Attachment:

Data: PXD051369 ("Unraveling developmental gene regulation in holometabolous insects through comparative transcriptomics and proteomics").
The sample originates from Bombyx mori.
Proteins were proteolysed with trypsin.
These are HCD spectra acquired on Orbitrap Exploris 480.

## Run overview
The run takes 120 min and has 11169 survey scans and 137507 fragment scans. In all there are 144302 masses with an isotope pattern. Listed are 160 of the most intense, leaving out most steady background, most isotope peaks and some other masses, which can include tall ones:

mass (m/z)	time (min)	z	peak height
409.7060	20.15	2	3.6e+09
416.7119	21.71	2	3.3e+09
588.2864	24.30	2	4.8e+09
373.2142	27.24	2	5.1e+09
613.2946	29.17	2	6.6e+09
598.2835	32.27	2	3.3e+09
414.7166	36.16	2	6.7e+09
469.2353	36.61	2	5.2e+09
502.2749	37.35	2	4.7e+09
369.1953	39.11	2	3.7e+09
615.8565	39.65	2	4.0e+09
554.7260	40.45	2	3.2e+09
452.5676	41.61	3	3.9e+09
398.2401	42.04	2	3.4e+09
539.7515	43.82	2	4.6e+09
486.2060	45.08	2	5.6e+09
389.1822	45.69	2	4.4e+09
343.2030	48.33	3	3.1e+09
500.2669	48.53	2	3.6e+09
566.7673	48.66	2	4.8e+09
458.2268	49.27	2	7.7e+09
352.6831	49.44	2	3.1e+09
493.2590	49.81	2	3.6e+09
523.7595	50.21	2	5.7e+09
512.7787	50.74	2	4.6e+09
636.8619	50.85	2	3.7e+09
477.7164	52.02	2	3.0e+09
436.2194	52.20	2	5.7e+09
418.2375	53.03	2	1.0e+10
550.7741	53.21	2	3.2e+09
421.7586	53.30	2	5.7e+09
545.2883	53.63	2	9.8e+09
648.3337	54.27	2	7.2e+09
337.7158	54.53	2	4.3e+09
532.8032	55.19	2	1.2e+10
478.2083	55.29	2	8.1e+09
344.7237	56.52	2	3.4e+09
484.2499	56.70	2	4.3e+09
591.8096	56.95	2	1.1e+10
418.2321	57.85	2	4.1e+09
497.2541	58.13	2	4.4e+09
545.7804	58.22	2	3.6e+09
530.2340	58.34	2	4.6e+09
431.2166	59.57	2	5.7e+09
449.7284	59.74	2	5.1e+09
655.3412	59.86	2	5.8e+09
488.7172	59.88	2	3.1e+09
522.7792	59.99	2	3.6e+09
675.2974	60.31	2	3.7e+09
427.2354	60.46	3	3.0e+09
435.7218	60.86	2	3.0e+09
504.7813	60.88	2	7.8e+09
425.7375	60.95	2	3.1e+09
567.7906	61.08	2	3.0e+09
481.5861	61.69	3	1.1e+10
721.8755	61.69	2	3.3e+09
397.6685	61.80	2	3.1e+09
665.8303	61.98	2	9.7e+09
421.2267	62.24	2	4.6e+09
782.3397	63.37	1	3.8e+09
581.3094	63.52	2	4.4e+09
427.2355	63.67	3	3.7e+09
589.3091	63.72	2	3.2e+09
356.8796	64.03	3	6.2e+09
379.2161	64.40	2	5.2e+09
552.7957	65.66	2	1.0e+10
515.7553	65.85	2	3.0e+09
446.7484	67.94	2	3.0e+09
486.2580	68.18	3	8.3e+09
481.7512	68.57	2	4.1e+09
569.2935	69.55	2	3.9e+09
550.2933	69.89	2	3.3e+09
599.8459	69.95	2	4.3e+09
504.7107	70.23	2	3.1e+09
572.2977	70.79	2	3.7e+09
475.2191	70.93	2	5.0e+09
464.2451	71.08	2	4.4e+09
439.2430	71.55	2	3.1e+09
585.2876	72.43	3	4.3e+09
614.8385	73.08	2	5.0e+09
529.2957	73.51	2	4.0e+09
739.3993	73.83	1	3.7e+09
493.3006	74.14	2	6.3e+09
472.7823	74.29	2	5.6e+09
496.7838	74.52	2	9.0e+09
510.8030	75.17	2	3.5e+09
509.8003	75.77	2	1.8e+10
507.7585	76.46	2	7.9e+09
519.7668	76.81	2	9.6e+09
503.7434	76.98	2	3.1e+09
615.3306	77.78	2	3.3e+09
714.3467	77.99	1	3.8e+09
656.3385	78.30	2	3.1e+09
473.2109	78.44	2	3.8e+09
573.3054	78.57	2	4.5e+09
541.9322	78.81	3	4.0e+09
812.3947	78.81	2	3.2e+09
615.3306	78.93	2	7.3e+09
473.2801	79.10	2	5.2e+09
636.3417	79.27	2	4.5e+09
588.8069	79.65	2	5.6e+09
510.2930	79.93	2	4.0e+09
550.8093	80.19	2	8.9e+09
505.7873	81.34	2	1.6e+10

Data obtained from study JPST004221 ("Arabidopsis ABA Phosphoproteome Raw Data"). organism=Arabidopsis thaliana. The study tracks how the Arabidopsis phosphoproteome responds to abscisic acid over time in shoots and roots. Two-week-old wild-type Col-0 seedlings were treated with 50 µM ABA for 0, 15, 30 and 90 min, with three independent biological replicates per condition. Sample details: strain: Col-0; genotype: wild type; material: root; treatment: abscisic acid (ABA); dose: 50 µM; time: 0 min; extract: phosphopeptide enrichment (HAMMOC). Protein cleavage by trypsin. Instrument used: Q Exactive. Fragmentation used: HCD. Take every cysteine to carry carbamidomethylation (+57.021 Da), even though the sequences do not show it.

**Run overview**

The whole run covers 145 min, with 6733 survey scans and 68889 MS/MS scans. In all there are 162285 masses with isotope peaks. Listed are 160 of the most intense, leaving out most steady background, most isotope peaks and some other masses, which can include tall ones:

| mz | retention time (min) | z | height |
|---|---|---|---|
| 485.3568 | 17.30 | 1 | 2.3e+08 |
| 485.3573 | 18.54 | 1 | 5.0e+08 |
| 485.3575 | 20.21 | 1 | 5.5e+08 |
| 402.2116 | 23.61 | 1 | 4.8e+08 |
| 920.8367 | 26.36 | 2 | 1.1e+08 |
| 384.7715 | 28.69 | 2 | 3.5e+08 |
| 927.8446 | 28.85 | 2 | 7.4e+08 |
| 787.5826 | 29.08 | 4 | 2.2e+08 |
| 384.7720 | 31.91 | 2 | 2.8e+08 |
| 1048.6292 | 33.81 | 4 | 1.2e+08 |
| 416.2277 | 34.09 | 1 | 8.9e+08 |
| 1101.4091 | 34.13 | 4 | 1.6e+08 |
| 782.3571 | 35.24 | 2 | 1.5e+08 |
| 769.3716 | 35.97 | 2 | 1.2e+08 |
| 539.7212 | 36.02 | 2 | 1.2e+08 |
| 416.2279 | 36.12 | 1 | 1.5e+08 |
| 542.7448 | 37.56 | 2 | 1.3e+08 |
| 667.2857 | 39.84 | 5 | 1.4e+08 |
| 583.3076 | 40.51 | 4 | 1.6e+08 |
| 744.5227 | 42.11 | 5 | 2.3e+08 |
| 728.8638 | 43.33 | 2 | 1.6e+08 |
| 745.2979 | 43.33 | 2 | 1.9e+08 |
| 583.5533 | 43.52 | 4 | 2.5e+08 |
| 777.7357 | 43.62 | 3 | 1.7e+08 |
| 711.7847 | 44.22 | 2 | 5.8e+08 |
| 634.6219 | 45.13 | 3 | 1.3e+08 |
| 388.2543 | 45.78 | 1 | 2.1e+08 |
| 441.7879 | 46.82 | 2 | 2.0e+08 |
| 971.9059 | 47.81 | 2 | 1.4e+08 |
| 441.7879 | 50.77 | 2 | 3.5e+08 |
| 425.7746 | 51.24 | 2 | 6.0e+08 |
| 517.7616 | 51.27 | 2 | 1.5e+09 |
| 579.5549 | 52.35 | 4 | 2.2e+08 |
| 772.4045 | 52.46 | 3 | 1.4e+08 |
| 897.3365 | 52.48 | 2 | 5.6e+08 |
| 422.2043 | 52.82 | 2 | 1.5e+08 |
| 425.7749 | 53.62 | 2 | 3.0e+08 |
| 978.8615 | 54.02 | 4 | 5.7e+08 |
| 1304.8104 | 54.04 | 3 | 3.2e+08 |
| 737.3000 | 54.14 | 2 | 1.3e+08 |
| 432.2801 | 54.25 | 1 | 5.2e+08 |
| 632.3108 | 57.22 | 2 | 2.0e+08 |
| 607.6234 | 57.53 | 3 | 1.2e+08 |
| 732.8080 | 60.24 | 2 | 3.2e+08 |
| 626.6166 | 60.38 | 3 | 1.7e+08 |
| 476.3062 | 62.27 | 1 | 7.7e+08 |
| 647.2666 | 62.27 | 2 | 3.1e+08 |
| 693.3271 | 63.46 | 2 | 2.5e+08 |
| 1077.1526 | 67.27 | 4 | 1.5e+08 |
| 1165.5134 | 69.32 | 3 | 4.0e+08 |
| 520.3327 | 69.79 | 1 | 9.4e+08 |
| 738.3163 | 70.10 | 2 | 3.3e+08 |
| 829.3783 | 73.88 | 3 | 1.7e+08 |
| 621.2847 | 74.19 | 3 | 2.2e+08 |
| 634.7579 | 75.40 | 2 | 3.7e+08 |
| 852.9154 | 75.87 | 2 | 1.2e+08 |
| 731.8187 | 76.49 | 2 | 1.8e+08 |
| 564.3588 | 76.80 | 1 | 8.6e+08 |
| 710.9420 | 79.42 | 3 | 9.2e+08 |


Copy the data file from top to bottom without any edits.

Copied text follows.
Data: PXD051369 ("Unraveling developmental gene regulation in holometabolous insects through comparative transcriptomics and proteomics").
The sample originates from Bombyx mori.
Proteins were proteolysed with trypsin.
These are HCD spectra acquired on Orbitrap Exploris 480.

## Run overview
The run takes 120 min and has 11169 survey scans and 137507 fragment scans. In all there are 144302 masses with an isotope pattern. Listed are 160 of the most intense, leaving out most steady background, most isotope peaks and some other masses, which can include tall ones:

mass (m/z)	time (min)	z	peak height
409.7060	20.15	2	3.6e+09
416.7119	21.71	2	3.3e+09
588.2864	24.30	2	4.8e+09
373.2142	27.24	2	5.1e+09
613.2946	29.17	2	6.6e+09
598.2835	32.27	2	3.3e+09
414.7166	36.16	2	6.7e+09
469.2353	36.61	2	5.2e+09
502.2749	37.35	2	4.7e+09
369.1953	39.11	2	3.7e+09
615.8565	39.65	2	4.0e+09
554.7260	40.45	2	3.2e+09
452.5676	41.61	3	3.9e+09
398.2401	42.04	2	3.4e+09
539.7515	43.82	2	4.6e+09
486.2060	45.08	2	5.6e+09
389.1822	45.69	2	4.4e+09
343.2030	48.33	3	3.1e+09
500.2669	48.53	2	3.6e+09
566.7673	48.66	2	4.8e+09
458.2268	49.27	2	7.7e+09
352.6831	49.44	2	3.1e+09
493.2590	49.81	2	3.6e+09
523.7595	50.21	2	5.7e+09
512.7787	50.74	2	4.6e+09
636.8619	50.85	2	3.7e+09
477.7164	52.02	2	3.0e+09
436.2194	52.20	2	5.7e+09
418.2375	53.03	2	1.0e+10
550.7741	53.21	2	3.2e+09
421.7586	53.30	2	5.7e+09
545.2883	53.63	2	9.8e+09
648.3337	54.27	2	7.2e+09
337.7158	54.53	2	4.3e+09
532.8032	55.19	2	1.2e+10
478.2083	55.29	2	8.1e+09
344.7237	56.52	2	3.4e+09
484.2499	56.70	2	4.3e+09
591.8096	56.95	2	1.1e+10
418.2321	57.85	2	4.1e+09
497.2541	58.13	2	4.4e+09
545.7804	58.22	2	3.6e+09
530.2340	58.34	2	4.6e+09
431.2166	59.57	2	5.7e+09
449.7284	59.74	2	5.1e+09
655.3412	59.86	2	5.8e+09
488.7172	59.88	2	3.1e+09
522.7792	59.99	2	3.6e+09
675.2974	60.31	2	3.7e+09
427.2354	60.46	3	3.0e+09
435.7218	60.86	2	3.0e+09
504.7813	60.88	2	7.8e+09
425.7375	60.95	2	3.1e+09
567.7906	61.08	2	3.0e+09
481.5861	61.69	3	1.1e+10
721.8755	61.69	2	3.3e+09
397.6685	61.80	2	3.1e+09
665.8303	61.98	2	9.7e+09
421.2267	62.24	2	4.6e+09
782.3397	63.37	1	3.8e+09
581.3094	63.52	2	4.4e+09
427.2355	63.67	3	3.7e+09
589.3091	63.72	2	3.2e+09
356.8796	64.03	3	6.2e+09
379.2161	64.40	2	5.2e+09
552.7957	65.66	2	1.0e+10
515.7553	65.85	2	3.0e+09
446.7484	67.94	2	3.0e+09
486.2580	68.18	3	8.3e+09
481.7512	68.57	2	4.1e+09
569.2935	69.55	2	3.9e+09
550.2933	69.89	2	3.3e+09
599.8459	69.95	2	4.3e+09
504.7107	70.23	2	3.1e+09
572.2977	70.79	2	3.7e+09
475.2191	70.93	2	5.0e+09
464.2451	71.08	2	4.4e+09
439.2430	71.55	2	3.1e+09
585.2876	72.43	3	4.3e+09
614.8385	73.08	2	5.0e+09
529.2957	73.51	2	4.0e+09
739.3993	73.83	1	3.7e+09
493.3006	74.14	2	6.3e+09
472.7823	74.29	2	5.6e+09
496.7838	74.52	2	9.0e+09
510.8030	75.17	2	3.5e+09
509.8003	75.77	2	1.8e+10
507.7585	76.46	2	7.9e+09
519.7668	76.81	2	9.6e+09
503.7434	76.98	2	3.1e+09
615.3306	77.78	2	3.3e+09
714.3467	77.99	1	3.8e+09
656.3385	78.30	2	3.1e+09
473.2109	78.44	2	3.8e+09
573.3054	78.57	2	4.5e+09
541.9322	78.81	3	4.0e+09
812.3947	78.81	2	3.2e+09
615.3306	78.93	2	7.3e+09
473.2801	79.10	2	5.2e+09
636.3417	79.27	2	4.5e+09
588.8069	79.65	2	5.6e+09
510.2930	79.93	2	4.0e+09
550.8093	80.19	2	8.9e+09
505.7873	81.34	2	1.6e+10

Data obtained from study JPST004221 ("Arabidopsis ABA Phosphoproteome Raw Data"). organism=Arabidopsis thaliana. The study tracks how the Arabidopsis phosphoproteome responds to abscisic acid over time in shoots and roots. Two-week-old wild-type Col-0 seedlings were treated with 50 µM ABA for 0, 15, 30 and 90 min, with three independent biological replicates per condition. Sample details: strain: Col-0; genotype: wild type; material: root; treatment: abscisic acid (ABA); dose: 50 µM; time: 0 min; extract: phosphopeptide enrichment (HAMMOC). Protein cleavage by trypsin. Instrument used: Q Exactive. Fragmentation used: HCD. Take every cysteine to carry carbamidomethylation (+57.021 Da), even though the sequences do not show it.

**Run overview**

The whole run covers 145 min, with 6733 survey scans and 68889 MS/MS scans. In all there are 162285 masses with isotope peaks. Listed are 160 of the most intense, leaving out most steady background, most isotope peaks and some other masses, which can include tall ones:

| mz | retention time (min) | z | height |
|---|---|---|---|
| 485.3568 | 17.30 | 1 | 2.3e+08 |
| 485.3573 | 18.54 | 1 | 5.0e+08 |
| 485.3575 | 20.21 | 1 | 5.5e+08 |
| 402.2116 | 23.61 | 1 | 4.8e+08 |
| 920.8367 | 26.36 | 2 | 1.1e+08 |
| 384.7715 | 28.69 | 2 | 3.5e+08 |
| 927.8446 | 28.85 | 2 | 7.4e+08 |
| 787.5826 | 29.08 | 4 | 2.2e+08 |
| 384.7720 | 31.91 | 2 | 2.8e+08 |
| 1048.6292 | 33.81 | 4 | 1.2e+08 |
| 416.2277 | 34.09 | 1 | 8.9e+08 |
| 1101.4091 | 34.13 | 4 | 1.6e+08 |
| 782.3571 | 35.24 | 2 | 1.5e+08 |
| 769.3716 | 35.97 | 2 | 1.2e+08 |
| 539.7212 | 36.02 | 2 | 1.2e+08 |
| 416.2279 | 36.12 | 1 | 1.5e+08 |
| 542.7448 | 37.56 | 2 | 1.3e+08 |
| 667.2857 | 39.84 | 5 | 1.4e+08 |
| 583.3076 | 40.51 | 4 | 1.6e+08 |
| 744.5227 | 42.11 | 5 | 2.3e+08 |
| 728.8638 | 43.33 | 2 | 1.6e+08 |
| 745.2979 | 43.33 | 2 | 1.9e+08 |
| 583.5533 | 43.52 | 4 | 2.5e+08 |
| 777.7357 | 43.62 | 3 | 1.7e+08 |
| 711.7847 | 44.22 | 2 | 5.8e+08 |
| 634.6219 | 45.13 | 3 | 1.3e+08 |
| 388.2543 | 45.78 | 1 | 2.1e+08 |
| 441.7879 | 46.82 | 2 | 2.0e+08 |
| 971.9059 | 47.81 | 2 | 1.4e+08 |
| 441.7879 | 50.77 | 2 | 3.5e+08 |
| 425.7746 | 51.24 | 2 | 6.0e+08 |
| 517.7616 | 51.27 | 2 | 1.5e+09 |
| 579.5549 | 52.35 | 4 | 2.2e+08 |
| 772.4045 | 52.46 | 3 | 1.4e+08 |
| 897.3365 | 52.48 | 2 | 5.6e+08 |
| 422.2043 | 52.82 | 2 | 1.5e+08 |
| 425.7749 | 53.62 | 2 | 3.0e+08 |
| 978.8615 | 54.02 | 4 | 5.7e+08 |
| 1304.8104 | 54.04 | 3 | 3.2e+08 |
| 737.3000 | 54.14 | 2 | 1.3e+08 |
| 432.2801 | 54.25 | 1 | 5.2e+08 |
| 632.3108 | 57.22 | 2 | 2.0e+08 |
| 607.6234 | 57.53 | 3 | 1.2e+08 |
| 732.8080 | 60.24 | 2 | 3.2e+08 |
| 626.6166 | 60.38 | 3 | 1.7e+08 |
| 476.3062 | 62.27 | 1 | 7.7e+08 |
| 647.2666 | 62.27 | 2 | 3.1e+08 |
| 693.3271 | 63.46 | 2 | 2.5e+08 |
| 1077.1526 | 67.27 | 4 | 1.5e+08 |
| 1165.5134 | 69.32 | 3 | 4.0e+08 |
| 520.3327 | 69.79 | 1 | 9.4e+08 |
| 738.3163 | 70.10 | 2 | 3.3e+08 |
| 829.3783 | 73.88 | 3 | 1.7e+08 |
| 621.2847 | 74.19 | 3 | 2.2e+08 |
| 634.7579 | 75.40 | 2 | 3.7e+08 |
| 852.9154 | 75.87 | 2 | 1.2e+08 |
| 731.8187 | 76.49 | 2 | 1.8e+08 |
| 564.3588 | 76.80 | 1 | 8.6e+08 |
| 710.9420 | 79.42 | 3 | 9.2e+08 |